Cartier, Burberry lead in forgotten but important email marketing
British fashion label Burberry and French jeweler Cartier are the top email marketers, according to a new report from ContactLab and Exane BNP Paribas.
?The Dawn of Luxury CRM: Email do?s and don?ts? examines brand?s practices for engaging their clientele through email and searches for better solution. Email is an extremely common marketing practice that is not being expanded via technology, but the result is that many brands are lagging behind on best practices.
?Seventy-five percent of ecommerce clients, and 25 percent of in-store clients subscribe to newsletters,? said Marco Pozzi, senior advisor of ContactLab, Milan, Italy. ?Email subscribers spend in general 20-25 percent more on a yearly basis.
?Mobile responsive mail are vital for mobile marketing and commerce, although only nine brands embrace this technology,? he said. ?Emails are also important for fostering cross-channel integration: 20 brands have emails with a link to a store locator; strangely only Burberry has email with a collect-in-store feature and only Cartier has a link to book an appointment.?
The study revealed that the majority of luxury brands have not fully capitalized on the potential of effective email marketing. Evaluated in email proficiency and strategy, average scores were 34/92 and 28/71, respectively.
Cartier and Burberry were the two top performers overall. Cartier had the highest score in email strategy, at 36, and a proficiency score of 49, while Burberry led the pack with a 51 proficiency score and was tied for second with Dior in strategy at 32.
Fendi, Armani and Ferragamo also performed well, exceeding the average in both categories, with Tod?s, Louis Vuitton, Tiffany and Gucci on their heels. Michael Kors was second in proficiency overall, with Ralph Lauren, Zegna, Hugo Boss and Balenciaga joining it as brands above average in proficiency but below average in strategy.
On the other side, Dior rated highly in strategy, along with Hermès, Valentino, and Chanel, with Dior also approaching average in proficiency. Saint Laurent, Bottega Veneta, Dolce & Gabbana and Bulgari trailed further behind in strategy. Givenchy, meanwhile, had the lowest score in both strategies.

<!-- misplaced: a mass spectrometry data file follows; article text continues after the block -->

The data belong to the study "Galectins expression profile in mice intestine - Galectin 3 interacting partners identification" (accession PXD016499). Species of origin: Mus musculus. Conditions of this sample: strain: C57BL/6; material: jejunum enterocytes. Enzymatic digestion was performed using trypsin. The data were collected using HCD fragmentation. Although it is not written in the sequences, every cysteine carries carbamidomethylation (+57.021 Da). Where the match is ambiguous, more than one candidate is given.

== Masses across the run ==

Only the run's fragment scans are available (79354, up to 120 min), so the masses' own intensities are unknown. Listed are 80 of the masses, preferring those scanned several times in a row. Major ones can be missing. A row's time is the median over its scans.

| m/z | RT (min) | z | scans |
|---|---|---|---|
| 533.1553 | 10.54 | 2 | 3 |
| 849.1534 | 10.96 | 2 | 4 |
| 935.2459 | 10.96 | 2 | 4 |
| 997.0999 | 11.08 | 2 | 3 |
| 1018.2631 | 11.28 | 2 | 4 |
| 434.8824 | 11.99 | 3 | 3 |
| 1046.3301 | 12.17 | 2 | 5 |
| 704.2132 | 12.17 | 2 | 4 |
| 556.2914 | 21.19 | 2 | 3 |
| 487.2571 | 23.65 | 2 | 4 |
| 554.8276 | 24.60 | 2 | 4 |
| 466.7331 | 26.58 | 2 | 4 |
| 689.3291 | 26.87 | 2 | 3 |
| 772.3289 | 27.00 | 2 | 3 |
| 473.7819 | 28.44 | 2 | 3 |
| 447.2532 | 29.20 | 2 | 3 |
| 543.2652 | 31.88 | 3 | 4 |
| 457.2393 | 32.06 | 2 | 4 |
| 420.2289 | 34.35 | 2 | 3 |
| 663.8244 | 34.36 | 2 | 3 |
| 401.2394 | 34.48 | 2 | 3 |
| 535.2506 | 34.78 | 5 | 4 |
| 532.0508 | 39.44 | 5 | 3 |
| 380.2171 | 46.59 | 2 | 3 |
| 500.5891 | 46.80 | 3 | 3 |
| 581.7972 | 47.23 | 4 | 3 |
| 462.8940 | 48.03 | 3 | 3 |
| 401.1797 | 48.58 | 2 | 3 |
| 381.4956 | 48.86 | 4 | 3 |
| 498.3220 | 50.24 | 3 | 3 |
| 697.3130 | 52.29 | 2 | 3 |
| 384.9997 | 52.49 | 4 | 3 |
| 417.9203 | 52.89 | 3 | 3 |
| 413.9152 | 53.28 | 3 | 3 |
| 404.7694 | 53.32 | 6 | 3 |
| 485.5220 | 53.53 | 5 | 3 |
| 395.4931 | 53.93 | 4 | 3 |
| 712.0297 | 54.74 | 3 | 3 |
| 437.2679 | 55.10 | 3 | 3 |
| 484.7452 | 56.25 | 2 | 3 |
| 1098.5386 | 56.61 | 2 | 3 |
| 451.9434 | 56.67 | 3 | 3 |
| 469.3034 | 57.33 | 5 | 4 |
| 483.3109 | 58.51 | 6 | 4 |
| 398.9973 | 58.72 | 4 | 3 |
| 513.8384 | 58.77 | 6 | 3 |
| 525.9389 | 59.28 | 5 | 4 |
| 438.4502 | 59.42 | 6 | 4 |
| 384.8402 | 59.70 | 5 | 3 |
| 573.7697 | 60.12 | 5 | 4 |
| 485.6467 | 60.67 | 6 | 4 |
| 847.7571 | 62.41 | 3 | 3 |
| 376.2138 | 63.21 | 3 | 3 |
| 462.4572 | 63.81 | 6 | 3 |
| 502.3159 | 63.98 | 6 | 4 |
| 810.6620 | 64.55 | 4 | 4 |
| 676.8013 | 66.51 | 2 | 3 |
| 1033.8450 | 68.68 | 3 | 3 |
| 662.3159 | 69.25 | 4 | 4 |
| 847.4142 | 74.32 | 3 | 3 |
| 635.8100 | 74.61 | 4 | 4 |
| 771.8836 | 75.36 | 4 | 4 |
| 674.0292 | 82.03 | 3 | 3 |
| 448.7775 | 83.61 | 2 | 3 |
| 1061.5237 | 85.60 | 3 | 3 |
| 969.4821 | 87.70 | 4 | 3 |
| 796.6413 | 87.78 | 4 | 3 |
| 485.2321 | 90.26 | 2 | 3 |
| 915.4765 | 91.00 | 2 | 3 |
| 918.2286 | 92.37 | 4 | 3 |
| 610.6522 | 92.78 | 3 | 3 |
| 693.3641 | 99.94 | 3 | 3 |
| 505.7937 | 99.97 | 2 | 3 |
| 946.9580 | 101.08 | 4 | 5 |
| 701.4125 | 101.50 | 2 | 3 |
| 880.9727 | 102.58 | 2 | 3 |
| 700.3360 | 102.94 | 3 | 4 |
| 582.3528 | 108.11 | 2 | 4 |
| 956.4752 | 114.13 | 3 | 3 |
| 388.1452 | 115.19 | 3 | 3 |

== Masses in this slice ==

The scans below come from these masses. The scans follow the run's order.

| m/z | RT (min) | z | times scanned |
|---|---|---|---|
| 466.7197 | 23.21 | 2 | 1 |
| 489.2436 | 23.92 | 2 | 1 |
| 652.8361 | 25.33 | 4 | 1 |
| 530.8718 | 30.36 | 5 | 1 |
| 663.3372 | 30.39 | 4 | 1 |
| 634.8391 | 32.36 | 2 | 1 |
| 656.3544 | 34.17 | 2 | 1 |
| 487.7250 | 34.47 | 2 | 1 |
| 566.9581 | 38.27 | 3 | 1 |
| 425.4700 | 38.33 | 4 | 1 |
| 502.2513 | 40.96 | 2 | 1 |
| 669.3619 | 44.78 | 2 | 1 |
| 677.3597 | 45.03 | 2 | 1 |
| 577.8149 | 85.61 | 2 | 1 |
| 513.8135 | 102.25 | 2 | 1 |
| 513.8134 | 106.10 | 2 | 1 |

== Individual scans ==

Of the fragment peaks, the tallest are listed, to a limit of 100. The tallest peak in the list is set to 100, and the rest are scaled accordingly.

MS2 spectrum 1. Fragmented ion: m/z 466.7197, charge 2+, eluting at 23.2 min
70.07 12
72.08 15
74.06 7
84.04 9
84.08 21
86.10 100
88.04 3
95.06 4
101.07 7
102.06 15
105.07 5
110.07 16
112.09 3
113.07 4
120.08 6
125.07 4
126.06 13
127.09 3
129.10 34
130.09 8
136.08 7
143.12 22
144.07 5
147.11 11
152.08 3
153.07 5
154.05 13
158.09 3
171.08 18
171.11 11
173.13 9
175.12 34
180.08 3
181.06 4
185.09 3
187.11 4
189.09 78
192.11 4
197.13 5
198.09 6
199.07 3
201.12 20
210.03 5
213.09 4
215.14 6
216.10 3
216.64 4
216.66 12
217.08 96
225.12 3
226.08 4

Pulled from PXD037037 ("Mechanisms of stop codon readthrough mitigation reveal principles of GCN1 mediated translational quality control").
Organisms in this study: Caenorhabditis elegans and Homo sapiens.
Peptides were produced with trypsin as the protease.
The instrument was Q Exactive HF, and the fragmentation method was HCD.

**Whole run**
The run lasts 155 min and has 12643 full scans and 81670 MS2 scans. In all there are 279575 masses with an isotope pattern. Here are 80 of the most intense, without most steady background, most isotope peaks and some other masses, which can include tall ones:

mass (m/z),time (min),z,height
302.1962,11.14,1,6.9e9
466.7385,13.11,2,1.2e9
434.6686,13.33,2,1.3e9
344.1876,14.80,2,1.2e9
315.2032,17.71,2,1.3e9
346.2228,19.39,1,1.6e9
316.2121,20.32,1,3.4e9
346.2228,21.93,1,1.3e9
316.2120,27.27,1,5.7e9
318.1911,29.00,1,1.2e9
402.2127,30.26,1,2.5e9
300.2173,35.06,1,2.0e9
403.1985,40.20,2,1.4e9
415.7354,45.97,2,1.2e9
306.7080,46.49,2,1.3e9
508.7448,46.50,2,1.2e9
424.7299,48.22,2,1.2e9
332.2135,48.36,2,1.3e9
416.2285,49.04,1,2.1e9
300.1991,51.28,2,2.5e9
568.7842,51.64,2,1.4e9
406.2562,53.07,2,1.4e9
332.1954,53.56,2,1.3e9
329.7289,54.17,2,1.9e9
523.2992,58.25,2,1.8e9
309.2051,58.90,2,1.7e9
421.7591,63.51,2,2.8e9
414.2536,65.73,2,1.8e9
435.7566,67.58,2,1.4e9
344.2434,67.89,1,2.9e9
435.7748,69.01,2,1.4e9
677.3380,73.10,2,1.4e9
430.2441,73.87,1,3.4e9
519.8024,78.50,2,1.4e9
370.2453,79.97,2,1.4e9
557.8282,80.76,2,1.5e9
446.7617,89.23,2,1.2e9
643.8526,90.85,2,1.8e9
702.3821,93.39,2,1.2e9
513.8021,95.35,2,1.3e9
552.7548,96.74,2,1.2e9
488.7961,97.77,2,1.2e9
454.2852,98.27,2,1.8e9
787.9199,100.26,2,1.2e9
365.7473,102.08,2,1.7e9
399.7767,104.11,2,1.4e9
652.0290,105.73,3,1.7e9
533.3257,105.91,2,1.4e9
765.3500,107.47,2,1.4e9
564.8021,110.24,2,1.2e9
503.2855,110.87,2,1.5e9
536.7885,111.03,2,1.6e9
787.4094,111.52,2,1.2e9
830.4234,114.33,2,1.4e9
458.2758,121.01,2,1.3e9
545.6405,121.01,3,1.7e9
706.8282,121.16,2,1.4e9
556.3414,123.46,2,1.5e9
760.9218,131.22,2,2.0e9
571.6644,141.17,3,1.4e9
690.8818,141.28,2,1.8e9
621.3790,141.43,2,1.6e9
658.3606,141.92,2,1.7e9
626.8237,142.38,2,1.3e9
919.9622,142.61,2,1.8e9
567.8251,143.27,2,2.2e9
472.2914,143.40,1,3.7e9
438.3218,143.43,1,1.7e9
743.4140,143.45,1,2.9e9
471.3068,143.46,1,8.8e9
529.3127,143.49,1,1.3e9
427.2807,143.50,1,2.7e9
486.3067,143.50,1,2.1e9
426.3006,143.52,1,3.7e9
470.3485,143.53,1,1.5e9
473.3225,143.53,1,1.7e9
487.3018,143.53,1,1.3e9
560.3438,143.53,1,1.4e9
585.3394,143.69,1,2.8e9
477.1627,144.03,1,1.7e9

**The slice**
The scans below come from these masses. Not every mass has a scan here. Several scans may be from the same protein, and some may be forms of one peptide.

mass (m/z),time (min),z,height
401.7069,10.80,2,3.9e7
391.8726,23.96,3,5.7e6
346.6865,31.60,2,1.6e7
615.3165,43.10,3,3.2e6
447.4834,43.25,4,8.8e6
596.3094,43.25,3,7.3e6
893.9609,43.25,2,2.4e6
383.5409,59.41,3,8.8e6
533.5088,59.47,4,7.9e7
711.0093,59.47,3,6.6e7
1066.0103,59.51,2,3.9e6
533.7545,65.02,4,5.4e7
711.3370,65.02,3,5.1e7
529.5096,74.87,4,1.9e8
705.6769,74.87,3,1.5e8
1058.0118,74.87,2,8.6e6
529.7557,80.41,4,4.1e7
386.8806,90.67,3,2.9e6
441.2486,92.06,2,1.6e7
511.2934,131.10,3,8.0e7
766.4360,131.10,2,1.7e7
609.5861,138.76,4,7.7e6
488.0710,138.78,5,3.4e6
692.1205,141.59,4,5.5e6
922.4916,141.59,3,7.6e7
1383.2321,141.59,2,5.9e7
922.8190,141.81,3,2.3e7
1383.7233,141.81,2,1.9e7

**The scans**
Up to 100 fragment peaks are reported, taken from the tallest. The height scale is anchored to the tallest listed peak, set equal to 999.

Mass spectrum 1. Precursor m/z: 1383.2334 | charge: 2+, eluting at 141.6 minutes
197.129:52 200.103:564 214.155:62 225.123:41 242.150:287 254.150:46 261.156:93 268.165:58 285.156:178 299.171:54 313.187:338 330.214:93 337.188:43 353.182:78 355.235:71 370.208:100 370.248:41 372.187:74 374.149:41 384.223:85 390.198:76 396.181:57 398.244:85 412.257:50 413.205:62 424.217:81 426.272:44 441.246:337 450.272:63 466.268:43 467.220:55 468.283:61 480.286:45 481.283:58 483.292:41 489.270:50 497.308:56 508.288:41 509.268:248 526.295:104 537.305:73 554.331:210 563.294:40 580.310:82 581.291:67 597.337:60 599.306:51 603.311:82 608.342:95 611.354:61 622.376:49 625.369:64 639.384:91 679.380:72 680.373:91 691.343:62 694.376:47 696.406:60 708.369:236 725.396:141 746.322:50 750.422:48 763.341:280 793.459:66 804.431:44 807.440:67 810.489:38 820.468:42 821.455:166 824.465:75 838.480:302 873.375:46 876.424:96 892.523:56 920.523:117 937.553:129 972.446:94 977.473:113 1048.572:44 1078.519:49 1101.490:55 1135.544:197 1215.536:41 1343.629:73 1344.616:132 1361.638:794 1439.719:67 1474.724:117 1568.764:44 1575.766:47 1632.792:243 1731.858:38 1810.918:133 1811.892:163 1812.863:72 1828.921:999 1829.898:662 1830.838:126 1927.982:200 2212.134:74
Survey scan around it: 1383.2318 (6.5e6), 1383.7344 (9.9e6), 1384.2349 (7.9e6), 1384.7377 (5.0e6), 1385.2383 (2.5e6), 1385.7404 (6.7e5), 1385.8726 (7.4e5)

ContactLab and Exane found that email was localized and properly structured, offering a good mix of visuals and copy, effectively worded prompts and information and a range of languages. On the other hand, emails are poorly integrated into ecommerce and cross-channel services, and contact plans are insufficiently segmented.
The failure to integrate email marketing into the broader digital marketing strategy means that digital engagement in general is down. Boosting digital engagement can translate into 40 percent more revenue, so a fully integrated strategy including email could lead to big gains.
Consumer expectations of email have evolved, but not all brands should follow suit. Tailored, specific emails are expected, but even having the proper title and recognizing gender is a struggle for some brands.
More specifically, very few brands ask for ZIP codes, which would allow brands to segment consumers geographically and allow more specific and personal recommendations and offers. Likewise, few brands ask for a consumer?s preferred product category.
As more sophisticated omnichannel and mobile strategies, such as customer recognition in-store with iBeacons and more elaborate social media campaigns, the relative oldness of emailing as a form of marketing has caused brands to stagnate. However, email?s role in the lives of consumers is not decreasing, so brands must ensure that email communications are optimal even as newer, trendier and youth-skewing marketing platforms enter the public consciousness.
The effectiveness of personalizing email has been verified by other reports.
While it may seem like a simple addition to branded communications, two-thirds of retailers do not use consumer data to personalize email offers, according to a recent report by Yesmail.
Yesmail?s ?The 2016 Yesmail Marketing Channel Report? also found that more than one-third of retailers do not personalize subject lines and the majority do not insert the intended recipient?s name in the email body and more so, 64 percent do not personalize any email copy. With so much buzz centered on the omnichannel concept, retailers are missing a mark that can easily be solved through the integration of consumer data mined for existing digital channels (see story).
Similarly, additional reports have proven the ineffectiveness of email marketing from the consumer standpoint.
Email marketing is a cost-effective way to communicate with customers, but retailers may need to rethink their messaging strategy to get the most out of their campaigns, according to a study by First Insight.
While a small percentage of consumers cannot get enough emails from brands, most complain about the frequency of messages from brands, which can make a subscriber feel they are being spammed. With fewer yet personalized emails, brands can get a better return on their effort, as consumers are more likely to open and convert when the message is aimed at their interests (see story).
?[Brands need to have] the right content balance between brand building and commercial drive,? Mr. Pozzi said. ?Today we see too much focus on commercial content; Hermès is the best practice correctly mixing branding/commerce and driving to store content.
?Also, personalization (name/title/subject), customization of content (by gender, purchasing history, geographical residence,? he said.
?From the analysis it stands out that the contact frequency is too high, especially for U.S. brands. From our experience, if the content is well received and varied, the correct contact frequency in the U.S. is from 1 to 2 email per week. Burberry is 1.6; Ferragamo 1.2; Valentino 1; Gucci 2.?